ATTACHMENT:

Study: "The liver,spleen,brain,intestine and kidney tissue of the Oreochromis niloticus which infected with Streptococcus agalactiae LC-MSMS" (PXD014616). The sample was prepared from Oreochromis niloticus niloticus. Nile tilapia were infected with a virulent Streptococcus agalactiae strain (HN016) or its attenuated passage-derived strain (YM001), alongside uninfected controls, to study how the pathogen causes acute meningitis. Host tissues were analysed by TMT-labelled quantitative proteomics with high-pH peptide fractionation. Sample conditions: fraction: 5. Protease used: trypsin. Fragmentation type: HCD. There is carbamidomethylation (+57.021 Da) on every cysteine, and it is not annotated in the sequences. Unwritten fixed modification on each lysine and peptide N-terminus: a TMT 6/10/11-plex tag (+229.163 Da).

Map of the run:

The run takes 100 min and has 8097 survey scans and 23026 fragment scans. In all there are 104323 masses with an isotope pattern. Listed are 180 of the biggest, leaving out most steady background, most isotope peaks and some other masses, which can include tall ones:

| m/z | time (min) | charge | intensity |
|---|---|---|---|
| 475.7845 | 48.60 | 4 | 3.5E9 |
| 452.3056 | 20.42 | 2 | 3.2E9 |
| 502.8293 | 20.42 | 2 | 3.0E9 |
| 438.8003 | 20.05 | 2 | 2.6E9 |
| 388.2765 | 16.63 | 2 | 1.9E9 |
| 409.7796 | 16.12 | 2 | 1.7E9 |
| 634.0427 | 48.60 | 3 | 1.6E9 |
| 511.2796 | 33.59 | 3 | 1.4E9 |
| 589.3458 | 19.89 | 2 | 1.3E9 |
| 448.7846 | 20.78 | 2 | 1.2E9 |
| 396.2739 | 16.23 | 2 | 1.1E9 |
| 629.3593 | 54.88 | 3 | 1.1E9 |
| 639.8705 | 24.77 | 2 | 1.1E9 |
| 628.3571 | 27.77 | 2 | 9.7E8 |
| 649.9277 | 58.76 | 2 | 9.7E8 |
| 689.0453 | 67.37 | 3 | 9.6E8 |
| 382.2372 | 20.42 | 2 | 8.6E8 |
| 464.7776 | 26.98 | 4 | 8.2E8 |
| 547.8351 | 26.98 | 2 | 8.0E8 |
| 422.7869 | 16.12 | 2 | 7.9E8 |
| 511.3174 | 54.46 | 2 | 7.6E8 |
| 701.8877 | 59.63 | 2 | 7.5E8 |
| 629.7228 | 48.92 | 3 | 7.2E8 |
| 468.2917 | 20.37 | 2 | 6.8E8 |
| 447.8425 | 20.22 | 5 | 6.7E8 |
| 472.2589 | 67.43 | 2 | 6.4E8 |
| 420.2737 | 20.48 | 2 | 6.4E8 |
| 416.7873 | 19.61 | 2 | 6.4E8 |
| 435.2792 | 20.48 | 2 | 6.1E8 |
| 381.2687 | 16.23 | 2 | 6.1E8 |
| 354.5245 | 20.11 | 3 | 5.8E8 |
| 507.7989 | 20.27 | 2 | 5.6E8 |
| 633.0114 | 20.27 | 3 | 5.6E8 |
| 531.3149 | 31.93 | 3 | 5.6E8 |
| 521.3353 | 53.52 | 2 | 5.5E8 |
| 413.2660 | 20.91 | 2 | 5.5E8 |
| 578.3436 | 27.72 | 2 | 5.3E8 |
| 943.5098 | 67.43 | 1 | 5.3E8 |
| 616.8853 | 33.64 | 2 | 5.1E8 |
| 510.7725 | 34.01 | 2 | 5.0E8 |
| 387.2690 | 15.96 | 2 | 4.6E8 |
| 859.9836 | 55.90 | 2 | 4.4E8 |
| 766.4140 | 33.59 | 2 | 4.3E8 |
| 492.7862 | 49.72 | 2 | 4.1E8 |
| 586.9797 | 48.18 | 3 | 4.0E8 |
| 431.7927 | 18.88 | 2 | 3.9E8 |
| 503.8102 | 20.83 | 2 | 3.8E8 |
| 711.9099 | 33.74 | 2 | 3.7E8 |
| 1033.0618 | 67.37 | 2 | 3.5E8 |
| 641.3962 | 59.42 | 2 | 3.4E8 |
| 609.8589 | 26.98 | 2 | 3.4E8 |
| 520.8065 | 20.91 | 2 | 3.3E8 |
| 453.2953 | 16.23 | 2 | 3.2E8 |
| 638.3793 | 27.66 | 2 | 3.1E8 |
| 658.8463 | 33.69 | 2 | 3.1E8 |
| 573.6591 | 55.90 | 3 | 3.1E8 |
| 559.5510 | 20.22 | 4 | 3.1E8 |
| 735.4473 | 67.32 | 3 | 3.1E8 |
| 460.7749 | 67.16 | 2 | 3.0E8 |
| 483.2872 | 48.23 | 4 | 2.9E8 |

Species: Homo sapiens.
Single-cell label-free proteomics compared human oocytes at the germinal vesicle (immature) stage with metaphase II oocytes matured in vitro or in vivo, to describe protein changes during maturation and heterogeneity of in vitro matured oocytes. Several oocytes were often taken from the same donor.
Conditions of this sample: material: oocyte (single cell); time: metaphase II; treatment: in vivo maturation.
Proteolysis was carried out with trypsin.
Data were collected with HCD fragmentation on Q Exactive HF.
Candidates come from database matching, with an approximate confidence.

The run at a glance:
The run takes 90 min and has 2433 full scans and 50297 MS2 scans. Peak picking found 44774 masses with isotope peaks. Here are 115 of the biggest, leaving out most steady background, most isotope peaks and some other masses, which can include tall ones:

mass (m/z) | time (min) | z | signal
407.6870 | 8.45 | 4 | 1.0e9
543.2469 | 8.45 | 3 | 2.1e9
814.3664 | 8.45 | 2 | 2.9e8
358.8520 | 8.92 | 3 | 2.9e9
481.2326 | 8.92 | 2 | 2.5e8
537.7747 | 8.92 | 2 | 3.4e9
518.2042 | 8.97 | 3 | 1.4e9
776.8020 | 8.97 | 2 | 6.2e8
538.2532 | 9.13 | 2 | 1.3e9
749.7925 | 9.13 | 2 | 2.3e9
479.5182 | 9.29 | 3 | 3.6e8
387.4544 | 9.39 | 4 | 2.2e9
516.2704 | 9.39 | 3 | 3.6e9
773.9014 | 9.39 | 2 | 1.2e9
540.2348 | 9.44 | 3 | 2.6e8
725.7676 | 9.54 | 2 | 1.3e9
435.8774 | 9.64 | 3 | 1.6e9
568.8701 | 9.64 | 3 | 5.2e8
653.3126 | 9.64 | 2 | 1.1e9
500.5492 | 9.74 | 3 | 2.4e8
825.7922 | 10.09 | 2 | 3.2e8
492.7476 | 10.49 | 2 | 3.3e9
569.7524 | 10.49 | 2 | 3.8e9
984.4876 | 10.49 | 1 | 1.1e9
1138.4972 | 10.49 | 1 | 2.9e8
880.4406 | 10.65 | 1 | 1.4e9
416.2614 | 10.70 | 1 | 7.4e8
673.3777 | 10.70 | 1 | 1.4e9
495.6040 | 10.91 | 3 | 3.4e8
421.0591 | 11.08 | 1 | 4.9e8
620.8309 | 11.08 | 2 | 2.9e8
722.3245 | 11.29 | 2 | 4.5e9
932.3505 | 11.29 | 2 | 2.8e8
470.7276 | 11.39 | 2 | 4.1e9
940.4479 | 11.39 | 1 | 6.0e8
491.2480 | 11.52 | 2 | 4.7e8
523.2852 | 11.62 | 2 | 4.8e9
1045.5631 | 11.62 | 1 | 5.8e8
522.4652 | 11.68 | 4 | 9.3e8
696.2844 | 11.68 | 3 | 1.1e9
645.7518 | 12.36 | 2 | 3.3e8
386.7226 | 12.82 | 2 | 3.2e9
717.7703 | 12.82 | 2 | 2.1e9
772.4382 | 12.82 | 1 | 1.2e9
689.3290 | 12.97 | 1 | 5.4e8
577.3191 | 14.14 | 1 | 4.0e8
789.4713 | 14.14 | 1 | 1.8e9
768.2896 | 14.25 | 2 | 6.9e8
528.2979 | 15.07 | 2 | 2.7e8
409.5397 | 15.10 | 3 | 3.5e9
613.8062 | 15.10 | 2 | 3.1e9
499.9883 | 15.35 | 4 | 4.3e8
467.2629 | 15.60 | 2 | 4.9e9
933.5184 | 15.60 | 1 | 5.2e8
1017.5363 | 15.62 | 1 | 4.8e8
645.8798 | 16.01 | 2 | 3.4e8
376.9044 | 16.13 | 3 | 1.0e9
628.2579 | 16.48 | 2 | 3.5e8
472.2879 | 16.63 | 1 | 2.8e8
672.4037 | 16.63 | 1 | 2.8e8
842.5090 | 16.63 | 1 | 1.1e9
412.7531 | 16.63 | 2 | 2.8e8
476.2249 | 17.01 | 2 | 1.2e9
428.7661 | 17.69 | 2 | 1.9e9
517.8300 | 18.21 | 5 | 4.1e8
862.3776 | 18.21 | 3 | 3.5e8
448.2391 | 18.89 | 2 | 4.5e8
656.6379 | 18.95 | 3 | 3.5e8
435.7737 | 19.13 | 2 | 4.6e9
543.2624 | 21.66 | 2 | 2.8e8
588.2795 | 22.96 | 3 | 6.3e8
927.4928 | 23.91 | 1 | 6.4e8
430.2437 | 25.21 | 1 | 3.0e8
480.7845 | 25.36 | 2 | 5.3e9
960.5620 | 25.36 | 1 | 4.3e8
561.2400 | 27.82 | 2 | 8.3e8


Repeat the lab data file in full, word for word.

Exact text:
Study: "The liver,spleen,brain,intestine and kidney tissue of the Oreochromis niloticus which infected with Streptococcus agalactiae LC-MSMS" (PXD014616). The sample was prepared from Oreochromis niloticus niloticus. Nile tilapia were infected with a virulent Streptococcus agalactiae strain (HN016) or its attenuated passage-derived strain (YM001), alongside uninfected controls, to study how the pathogen causes acute meningitis. Host tissues were analysed by TMT-labelled quantitative proteomics with high-pH peptide fractionation. Sample conditions: fraction: 5. Protease used: trypsin. Fragmentation type: HCD. There is carbamidomethylation (+57.021 Da) on every cysteine, and it is not annotated in the sequences. Unwritten fixed modification on each lysine and peptide N-terminus: a TMT 6/10/11-plex tag (+229.163 Da).

Map of the run:

The run takes 100 min and has 8097 survey scans and 23026 fragment scans. In all there are 104323 masses with an isotope pattern. Listed are 180 of the biggest, leaving out most steady background, most isotope peaks and some other masses, which can include tall ones:

| m/z | time (min) | charge | intensity |
|---|---|---|---|
| 475.7845 | 48.60 | 4 | 3.5E9 |
| 452.3056 | 20.42 | 2 | 3.2E9 |
| 502.8293 | 20.42 | 2 | 3.0E9 |
| 438.8003 | 20.05 | 2 | 2.6E9 |
| 388.2765 | 16.63 | 2 | 1.9E9 |
| 409.7796 | 16.12 | 2 | 1.7E9 |
| 634.0427 | 48.60 | 3 | 1.6E9 |
| 511.2796 | 33.59 | 3 | 1.4E9 |
| 589.3458 | 19.89 | 2 | 1.3E9 |
| 448.7846 | 20.78 | 2 | 1.2E9 |
| 396.2739 | 16.23 | 2 | 1.1E9 |
| 629.3593 | 54.88 | 3 | 1.1E9 |
| 639.8705 | 24.77 | 2 | 1.1E9 |
| 628.3571 | 27.77 | 2 | 9.7E8 |
| 649.9277 | 58.76 | 2 | 9.7E8 |
| 689.0453 | 67.37 | 3 | 9.6E8 |
| 382.2372 | 20.42 | 2 | 8.6E8 |
| 464.7776 | 26.98 | 4 | 8.2E8 |
| 547.8351 | 26.98 | 2 | 8.0E8 |
| 422.7869 | 16.12 | 2 | 7.9E8 |
| 511.3174 | 54.46 | 2 | 7.6E8 |
| 701.8877 | 59.63 | 2 | 7.5E8 |
| 629.7228 | 48.92 | 3 | 7.2E8 |
| 468.2917 | 20.37 | 2 | 6.8E8 |
| 447.8425 | 20.22 | 5 | 6.7E8 |
| 472.2589 | 67.43 | 2 | 6.4E8 |
| 420.2737 | 20.48 | 2 | 6.4E8 |
| 416.7873 | 19.61 | 2 | 6.4E8 |
| 435.2792 | 20.48 | 2 | 6.1E8 |
| 381.2687 | 16.23 | 2 | 6.1E8 |
| 354.5245 | 20.11 | 3 | 5.8E8 |
| 507.7989 | 20.27 | 2 | 5.6E8 |
| 633.0114 | 20.27 | 3 | 5.6E8 |
| 531.3149 | 31.93 | 3 | 5.6E8 |
| 521.3353 | 53.52 | 2 | 5.5E8 |
| 413.2660 | 20.91 | 2 | 5.5E8 |
| 578.3436 | 27.72 | 2 | 5.3E8 |
| 943.5098 | 67.43 | 1 | 5.3E8 |
| 616.8853 | 33.64 | 2 | 5.1E8 |
| 510.7725 | 34.01 | 2 | 5.0E8 |
| 387.2690 | 15.96 | 2 | 4.6E8 |
| 859.9836 | 55.90 | 2 | 4.4E8 |
| 766.4140 | 33.59 | 2 | 4.3E8 |
| 492.7862 | 49.72 | 2 | 4.1E8 |
| 586.9797 | 48.18 | 3 | 4.0E8 |
| 431.7927 | 18.88 | 2 | 3.9E8 |
| 503.8102 | 20.83 | 2 | 3.8E8 |
| 711.9099 | 33.74 | 2 | 3.7E8 |
| 1033.0618 | 67.37 | 2 | 3.5E8 |
| 641.3962 | 59.42 | 2 | 3.4E8 |
| 609.8589 | 26.98 | 2 | 3.4E8 |
| 520.8065 | 20.91 | 2 | 3.3E8 |
| 453.2953 | 16.23 | 2 | 3.2E8 |
| 638.3793 | 27.66 | 2 | 3.1E8 |
| 658.8463 | 33.69 | 2 | 3.1E8 |
| 573.6591 | 55.90 | 3 | 3.1E8 |
| 559.5510 | 20.22 | 4 | 3.1E8 |
| 735.4473 | 67.32 | 3 | 3.1E8 |
| 460.7749 | 67.16 | 2 | 3.0E8 |
| 483.2872 | 48.23 | 4 | 2.9E8 |

Species: Homo sapiens.
Single-cell label-free proteomics compared human oocytes at the germinal vesicle (immature) stage with metaphase II oocytes matured in vitro or in vivo, to describe protein changes during maturation and heterogeneity of in vitro matured oocytes. Several oocytes were often taken from the same donor.
Conditions of this sample: material: oocyte (single cell); time: metaphase II; treatment: in vivo maturation.
Proteolysis was carried out with trypsin.
Data were collected with HCD fragmentation on Q Exactive HF.
Candidates come from database matching, with an approximate confidence.

The run at a glance:
The run takes 90 min and has 2433 full scans and 50297 MS2 scans. Peak picking found 44774 masses with isotope peaks. Here are 115 of the biggest, leaving out most steady background, most isotope peaks and some other masses, which can include tall ones:

mass (m/z) | time (min) | z | signal
407.6870 | 8.45 | 4 | 1.0e9
543.2469 | 8.45 | 3 | 2.1e9
814.3664 | 8.45 | 2 | 2.9e8
358.8520 | 8.92 | 3 | 2.9e9
481.2326 | 8.92 | 2 | 2.5e8
537.7747 | 8.92 | 2 | 3.4e9
518.2042 | 8.97 | 3 | 1.4e9
776.8020 | 8.97 | 2 | 6.2e8
538.2532 | 9.13 | 2 | 1.3e9
749.7925 | 9.13 | 2 | 2.3e9
479.5182 | 9.29 | 3 | 3.6e8
387.4544 | 9.39 | 4 | 2.2e9
516.2704 | 9.39 | 3 | 3.6e9
773.9014 | 9.39 | 2 | 1.2e9
540.2348 | 9.44 | 3 | 2.6e8
725.7676 | 9.54 | 2 | 1.3e9
435.8774 | 9.64 | 3 | 1.6e9
568.8701 | 9.64 | 3 | 5.2e8
653.3126 | 9.64 | 2 | 1.1e9
500.5492 | 9.74 | 3 | 2.4e8
825.7922 | 10.09 | 2 | 3.2e8
492.7476 | 10.49 | 2 | 3.3e9
569.7524 | 10.49 | 2 | 3.8e9
984.4876 | 10.49 | 1 | 1.1e9
1138.4972 | 10.49 | 1 | 2.9e8
880.4406 | 10.65 | 1 | 1.4e9
416.2614 | 10.70 | 1 | 7.4e8
673.3777 | 10.70 | 1 | 1.4e9
495.6040 | 10.91 | 3 | 3.4e8
421.0591 | 11.08 | 1 | 4.9e8
620.8309 | 11.08 | 2 | 2.9e8
722.3245 | 11.29 | 2 | 4.5e9
932.3505 | 11.29 | 2 | 2.8e8
470.7276 | 11.39 | 2 | 4.1e9
940.4479 | 11.39 | 1 | 6.0e8
491.2480 | 11.52 | 2 | 4.7e8
523.2852 | 11.62 | 2 | 4.8e9
1045.5631 | 11.62 | 1 | 5.8e8
522.4652 | 11.68 | 4 | 9.3e8
696.2844 | 11.68 | 3 | 1.1e9
645.7518 | 12.36 | 2 | 3.3e8
386.7226 | 12.82 | 2 | 3.2e9
717.7703 | 12.82 | 2 | 2.1e9
772.4382 | 12.82 | 1 | 1.2e9
689.3290 | 12.97 | 1 | 5.4e8
577.3191 | 14.14 | 1 | 4.0e8
789.4713 | 14.14 | 1 | 1.8e9
768.2896 | 14.25 | 2 | 6.9e8
528.2979 | 15.07 | 2 | 2.7e8
409.5397 | 15.10 | 3 | 3.5e9
613.8062 | 15.10 | 2 | 3.1e9
499.9883 | 15.35 | 4 | 4.3e8
467.2629 | 15.60 | 2 | 4.9e9
933.5184 | 15.60 | 1 | 5.2e8
1017.5363 | 15.62 | 1 | 4.8e8
645.8798 | 16.01 | 2 | 3.4e8
376.9044 | 16.13 | 3 | 1.0e9
628.2579 | 16.48 | 2 | 3.5e8
472.2879 | 16.63 | 1 | 2.8e8
672.4037 | 16.63 | 1 | 2.8e8
842.5090 | 16.63 | 1 | 1.1e9
412.7531 | 16.63 | 2 | 2.8e8
476.2249 | 17.01 | 2 | 1.2e9
428.7661 | 17.69 | 2 | 1.9e9
517.8300 | 18.21 | 5 | 4.1e8
862.3776 | 18.21 | 3 | 3.5e8
448.2391 | 18.89 | 2 | 4.5e8
656.6379 | 18.95 | 3 | 3.5e8
435.7737 | 19.13 | 2 | 4.6e9
543.2624 | 21.66 | 2 | 2.8e8
588.2795 | 22.96 | 3 | 6.3e8
927.4928 | 23.91 | 1 | 6.4e8
430.2437 | 25.21 | 1 | 3.0e8
480.7845 | 25.36 | 2 | 5.3e9
960.5620 | 25.36 | 1 | 4.3e8
561.2400 | 27.82 | 2 | 8.3e8